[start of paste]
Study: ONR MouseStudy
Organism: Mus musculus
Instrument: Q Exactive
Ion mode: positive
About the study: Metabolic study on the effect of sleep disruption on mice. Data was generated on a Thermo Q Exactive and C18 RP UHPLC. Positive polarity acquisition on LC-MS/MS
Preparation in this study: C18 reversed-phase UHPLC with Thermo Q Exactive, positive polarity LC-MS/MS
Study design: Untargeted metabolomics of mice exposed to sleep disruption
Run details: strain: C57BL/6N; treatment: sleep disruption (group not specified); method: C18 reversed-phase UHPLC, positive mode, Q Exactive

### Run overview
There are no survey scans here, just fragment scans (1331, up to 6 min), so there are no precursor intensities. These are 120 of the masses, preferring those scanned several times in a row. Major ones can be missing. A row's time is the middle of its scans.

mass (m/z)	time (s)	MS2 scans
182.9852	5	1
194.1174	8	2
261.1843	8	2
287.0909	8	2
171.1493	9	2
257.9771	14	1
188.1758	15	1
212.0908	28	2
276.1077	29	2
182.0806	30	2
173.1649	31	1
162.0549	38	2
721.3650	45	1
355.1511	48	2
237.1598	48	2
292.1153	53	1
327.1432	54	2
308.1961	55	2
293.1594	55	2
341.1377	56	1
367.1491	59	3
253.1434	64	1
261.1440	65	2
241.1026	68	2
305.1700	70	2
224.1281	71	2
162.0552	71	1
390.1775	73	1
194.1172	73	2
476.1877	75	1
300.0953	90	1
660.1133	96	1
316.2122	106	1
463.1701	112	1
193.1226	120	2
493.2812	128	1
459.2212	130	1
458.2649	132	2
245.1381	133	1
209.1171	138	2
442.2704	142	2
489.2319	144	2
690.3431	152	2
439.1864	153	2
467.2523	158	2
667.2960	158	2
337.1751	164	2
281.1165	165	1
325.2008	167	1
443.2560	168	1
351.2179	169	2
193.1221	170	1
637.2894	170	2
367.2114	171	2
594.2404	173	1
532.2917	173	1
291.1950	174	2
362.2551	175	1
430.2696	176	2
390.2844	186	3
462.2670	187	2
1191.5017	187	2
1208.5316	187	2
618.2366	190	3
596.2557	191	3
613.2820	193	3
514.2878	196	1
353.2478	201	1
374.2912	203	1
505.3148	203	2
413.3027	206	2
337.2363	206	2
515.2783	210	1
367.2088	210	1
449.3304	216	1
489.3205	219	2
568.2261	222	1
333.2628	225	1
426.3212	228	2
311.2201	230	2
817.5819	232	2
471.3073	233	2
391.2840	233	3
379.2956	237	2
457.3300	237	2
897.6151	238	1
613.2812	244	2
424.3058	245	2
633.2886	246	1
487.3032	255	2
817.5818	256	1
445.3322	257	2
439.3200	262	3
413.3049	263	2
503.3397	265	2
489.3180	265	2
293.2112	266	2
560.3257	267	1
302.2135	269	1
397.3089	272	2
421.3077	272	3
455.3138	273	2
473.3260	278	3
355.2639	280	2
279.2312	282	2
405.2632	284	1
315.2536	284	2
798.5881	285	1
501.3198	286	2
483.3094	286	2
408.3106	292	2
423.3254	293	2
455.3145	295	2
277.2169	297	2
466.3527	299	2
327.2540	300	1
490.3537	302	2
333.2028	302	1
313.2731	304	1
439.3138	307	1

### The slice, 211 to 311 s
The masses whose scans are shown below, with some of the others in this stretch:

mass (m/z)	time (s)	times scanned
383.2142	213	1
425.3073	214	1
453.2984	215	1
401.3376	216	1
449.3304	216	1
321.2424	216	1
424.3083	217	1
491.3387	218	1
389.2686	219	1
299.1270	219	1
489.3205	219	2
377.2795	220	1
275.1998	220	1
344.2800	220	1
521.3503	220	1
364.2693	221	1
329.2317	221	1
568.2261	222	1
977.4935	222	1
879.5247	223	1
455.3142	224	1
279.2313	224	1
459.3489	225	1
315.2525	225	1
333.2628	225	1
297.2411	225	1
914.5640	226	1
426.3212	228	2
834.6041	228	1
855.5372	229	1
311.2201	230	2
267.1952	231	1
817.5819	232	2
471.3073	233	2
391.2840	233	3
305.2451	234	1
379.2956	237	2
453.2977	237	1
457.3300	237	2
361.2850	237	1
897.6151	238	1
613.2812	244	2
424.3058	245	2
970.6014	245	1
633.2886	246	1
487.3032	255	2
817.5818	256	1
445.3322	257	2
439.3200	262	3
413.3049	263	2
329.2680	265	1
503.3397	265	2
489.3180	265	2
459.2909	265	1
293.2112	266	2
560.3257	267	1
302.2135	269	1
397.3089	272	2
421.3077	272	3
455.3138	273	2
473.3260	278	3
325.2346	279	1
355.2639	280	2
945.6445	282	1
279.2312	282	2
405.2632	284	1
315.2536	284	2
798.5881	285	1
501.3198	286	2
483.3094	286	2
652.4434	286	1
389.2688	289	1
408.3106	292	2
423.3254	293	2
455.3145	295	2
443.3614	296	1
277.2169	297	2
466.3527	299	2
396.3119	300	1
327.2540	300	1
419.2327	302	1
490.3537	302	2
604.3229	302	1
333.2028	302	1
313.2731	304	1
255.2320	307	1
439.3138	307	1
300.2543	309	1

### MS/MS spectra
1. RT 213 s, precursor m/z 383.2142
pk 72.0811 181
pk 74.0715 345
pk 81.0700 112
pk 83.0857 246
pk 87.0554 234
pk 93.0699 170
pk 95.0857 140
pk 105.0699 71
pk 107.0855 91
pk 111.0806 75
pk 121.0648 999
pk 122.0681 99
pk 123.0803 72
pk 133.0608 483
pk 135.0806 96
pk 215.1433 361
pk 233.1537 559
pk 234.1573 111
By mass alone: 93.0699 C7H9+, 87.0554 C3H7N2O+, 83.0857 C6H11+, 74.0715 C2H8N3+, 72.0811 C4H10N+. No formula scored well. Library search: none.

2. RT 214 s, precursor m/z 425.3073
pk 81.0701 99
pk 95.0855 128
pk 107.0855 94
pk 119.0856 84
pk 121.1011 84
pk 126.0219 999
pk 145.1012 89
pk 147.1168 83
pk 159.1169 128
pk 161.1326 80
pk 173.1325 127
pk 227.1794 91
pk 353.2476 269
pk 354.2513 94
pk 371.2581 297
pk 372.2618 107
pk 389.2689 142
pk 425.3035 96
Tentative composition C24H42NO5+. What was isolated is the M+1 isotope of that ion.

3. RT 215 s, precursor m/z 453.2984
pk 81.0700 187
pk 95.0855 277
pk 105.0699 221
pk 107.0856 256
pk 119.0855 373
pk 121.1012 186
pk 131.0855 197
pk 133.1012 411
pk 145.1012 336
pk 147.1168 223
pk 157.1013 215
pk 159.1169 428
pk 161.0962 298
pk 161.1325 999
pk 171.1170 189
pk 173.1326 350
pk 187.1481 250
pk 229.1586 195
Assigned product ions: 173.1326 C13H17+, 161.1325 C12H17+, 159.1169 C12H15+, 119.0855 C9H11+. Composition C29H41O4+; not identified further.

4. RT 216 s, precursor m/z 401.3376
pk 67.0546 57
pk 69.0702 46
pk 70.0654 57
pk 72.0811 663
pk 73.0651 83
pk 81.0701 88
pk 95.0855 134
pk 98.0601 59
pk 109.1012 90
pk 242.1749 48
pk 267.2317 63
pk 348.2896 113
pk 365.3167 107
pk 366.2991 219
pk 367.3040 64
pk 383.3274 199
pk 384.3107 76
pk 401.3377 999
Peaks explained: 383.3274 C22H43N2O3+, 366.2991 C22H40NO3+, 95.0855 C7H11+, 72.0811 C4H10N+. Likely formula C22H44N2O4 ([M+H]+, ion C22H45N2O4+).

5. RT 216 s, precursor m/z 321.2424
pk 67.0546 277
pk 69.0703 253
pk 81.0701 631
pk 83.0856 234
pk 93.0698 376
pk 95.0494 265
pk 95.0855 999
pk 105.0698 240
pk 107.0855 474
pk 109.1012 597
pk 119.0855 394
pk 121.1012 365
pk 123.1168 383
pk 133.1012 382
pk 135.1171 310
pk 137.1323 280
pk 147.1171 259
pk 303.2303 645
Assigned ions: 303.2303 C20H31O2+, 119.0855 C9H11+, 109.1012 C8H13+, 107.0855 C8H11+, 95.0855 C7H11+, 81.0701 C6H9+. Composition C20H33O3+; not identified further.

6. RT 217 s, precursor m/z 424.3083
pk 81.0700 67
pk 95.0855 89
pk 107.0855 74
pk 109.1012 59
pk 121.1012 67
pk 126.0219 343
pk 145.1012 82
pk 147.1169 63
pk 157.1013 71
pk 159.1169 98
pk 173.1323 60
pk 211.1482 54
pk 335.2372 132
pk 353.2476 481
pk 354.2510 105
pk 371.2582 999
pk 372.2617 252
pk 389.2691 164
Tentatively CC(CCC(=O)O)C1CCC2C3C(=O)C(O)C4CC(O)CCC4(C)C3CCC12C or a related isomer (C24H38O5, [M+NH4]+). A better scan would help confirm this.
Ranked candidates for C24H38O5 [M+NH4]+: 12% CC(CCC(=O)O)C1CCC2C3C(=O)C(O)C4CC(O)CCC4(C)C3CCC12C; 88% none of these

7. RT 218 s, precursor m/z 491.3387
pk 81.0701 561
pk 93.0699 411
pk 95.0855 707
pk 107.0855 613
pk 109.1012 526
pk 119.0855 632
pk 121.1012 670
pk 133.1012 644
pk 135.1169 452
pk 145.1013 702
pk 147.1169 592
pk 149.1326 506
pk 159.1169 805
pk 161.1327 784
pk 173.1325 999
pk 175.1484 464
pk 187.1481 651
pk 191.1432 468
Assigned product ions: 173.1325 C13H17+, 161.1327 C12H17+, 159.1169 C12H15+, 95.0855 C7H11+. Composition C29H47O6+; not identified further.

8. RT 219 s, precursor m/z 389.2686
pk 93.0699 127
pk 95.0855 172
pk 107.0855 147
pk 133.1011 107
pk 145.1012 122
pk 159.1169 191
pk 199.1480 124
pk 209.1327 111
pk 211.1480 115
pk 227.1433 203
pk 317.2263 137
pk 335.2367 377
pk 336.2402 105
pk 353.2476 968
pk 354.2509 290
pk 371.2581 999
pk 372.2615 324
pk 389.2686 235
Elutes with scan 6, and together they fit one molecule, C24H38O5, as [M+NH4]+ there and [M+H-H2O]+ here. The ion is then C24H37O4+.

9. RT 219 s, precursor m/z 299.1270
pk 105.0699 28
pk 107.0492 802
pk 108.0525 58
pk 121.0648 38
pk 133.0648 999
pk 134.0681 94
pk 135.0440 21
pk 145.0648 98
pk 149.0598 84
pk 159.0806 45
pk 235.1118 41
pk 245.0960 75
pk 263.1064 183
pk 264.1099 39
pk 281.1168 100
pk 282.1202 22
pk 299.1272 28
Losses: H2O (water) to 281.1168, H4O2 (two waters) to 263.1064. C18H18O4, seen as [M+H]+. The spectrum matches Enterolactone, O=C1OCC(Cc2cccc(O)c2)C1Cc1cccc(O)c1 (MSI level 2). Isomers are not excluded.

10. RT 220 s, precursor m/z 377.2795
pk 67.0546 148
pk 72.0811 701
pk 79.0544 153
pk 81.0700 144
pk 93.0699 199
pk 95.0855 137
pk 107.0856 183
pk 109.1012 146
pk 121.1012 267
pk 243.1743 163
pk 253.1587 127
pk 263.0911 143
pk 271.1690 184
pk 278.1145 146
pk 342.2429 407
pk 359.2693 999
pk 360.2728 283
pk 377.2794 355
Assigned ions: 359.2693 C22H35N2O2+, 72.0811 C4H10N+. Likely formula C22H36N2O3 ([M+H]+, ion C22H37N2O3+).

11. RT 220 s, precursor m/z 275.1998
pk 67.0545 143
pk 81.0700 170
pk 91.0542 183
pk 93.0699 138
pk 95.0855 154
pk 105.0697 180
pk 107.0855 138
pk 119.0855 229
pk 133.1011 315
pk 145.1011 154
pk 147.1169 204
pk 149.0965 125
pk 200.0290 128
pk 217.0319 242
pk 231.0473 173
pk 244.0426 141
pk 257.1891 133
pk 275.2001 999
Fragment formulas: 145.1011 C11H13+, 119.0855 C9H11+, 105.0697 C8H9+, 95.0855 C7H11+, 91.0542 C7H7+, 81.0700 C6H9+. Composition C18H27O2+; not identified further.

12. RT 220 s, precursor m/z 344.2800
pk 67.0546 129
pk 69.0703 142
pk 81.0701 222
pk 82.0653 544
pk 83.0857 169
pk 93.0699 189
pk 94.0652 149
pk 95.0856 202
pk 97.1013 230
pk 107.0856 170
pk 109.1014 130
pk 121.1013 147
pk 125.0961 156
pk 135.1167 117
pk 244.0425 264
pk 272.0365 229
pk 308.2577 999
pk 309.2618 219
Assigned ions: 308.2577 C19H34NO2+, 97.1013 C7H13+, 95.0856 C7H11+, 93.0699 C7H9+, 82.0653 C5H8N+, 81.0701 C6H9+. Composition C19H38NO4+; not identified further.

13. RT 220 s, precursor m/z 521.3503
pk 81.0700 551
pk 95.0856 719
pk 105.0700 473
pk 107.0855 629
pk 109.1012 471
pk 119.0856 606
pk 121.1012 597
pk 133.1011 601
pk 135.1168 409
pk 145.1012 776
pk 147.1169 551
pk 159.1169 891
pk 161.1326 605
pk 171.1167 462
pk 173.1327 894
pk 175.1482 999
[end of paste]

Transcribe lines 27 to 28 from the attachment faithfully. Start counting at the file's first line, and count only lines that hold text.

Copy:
292.1153	53	1
327.1432	54	2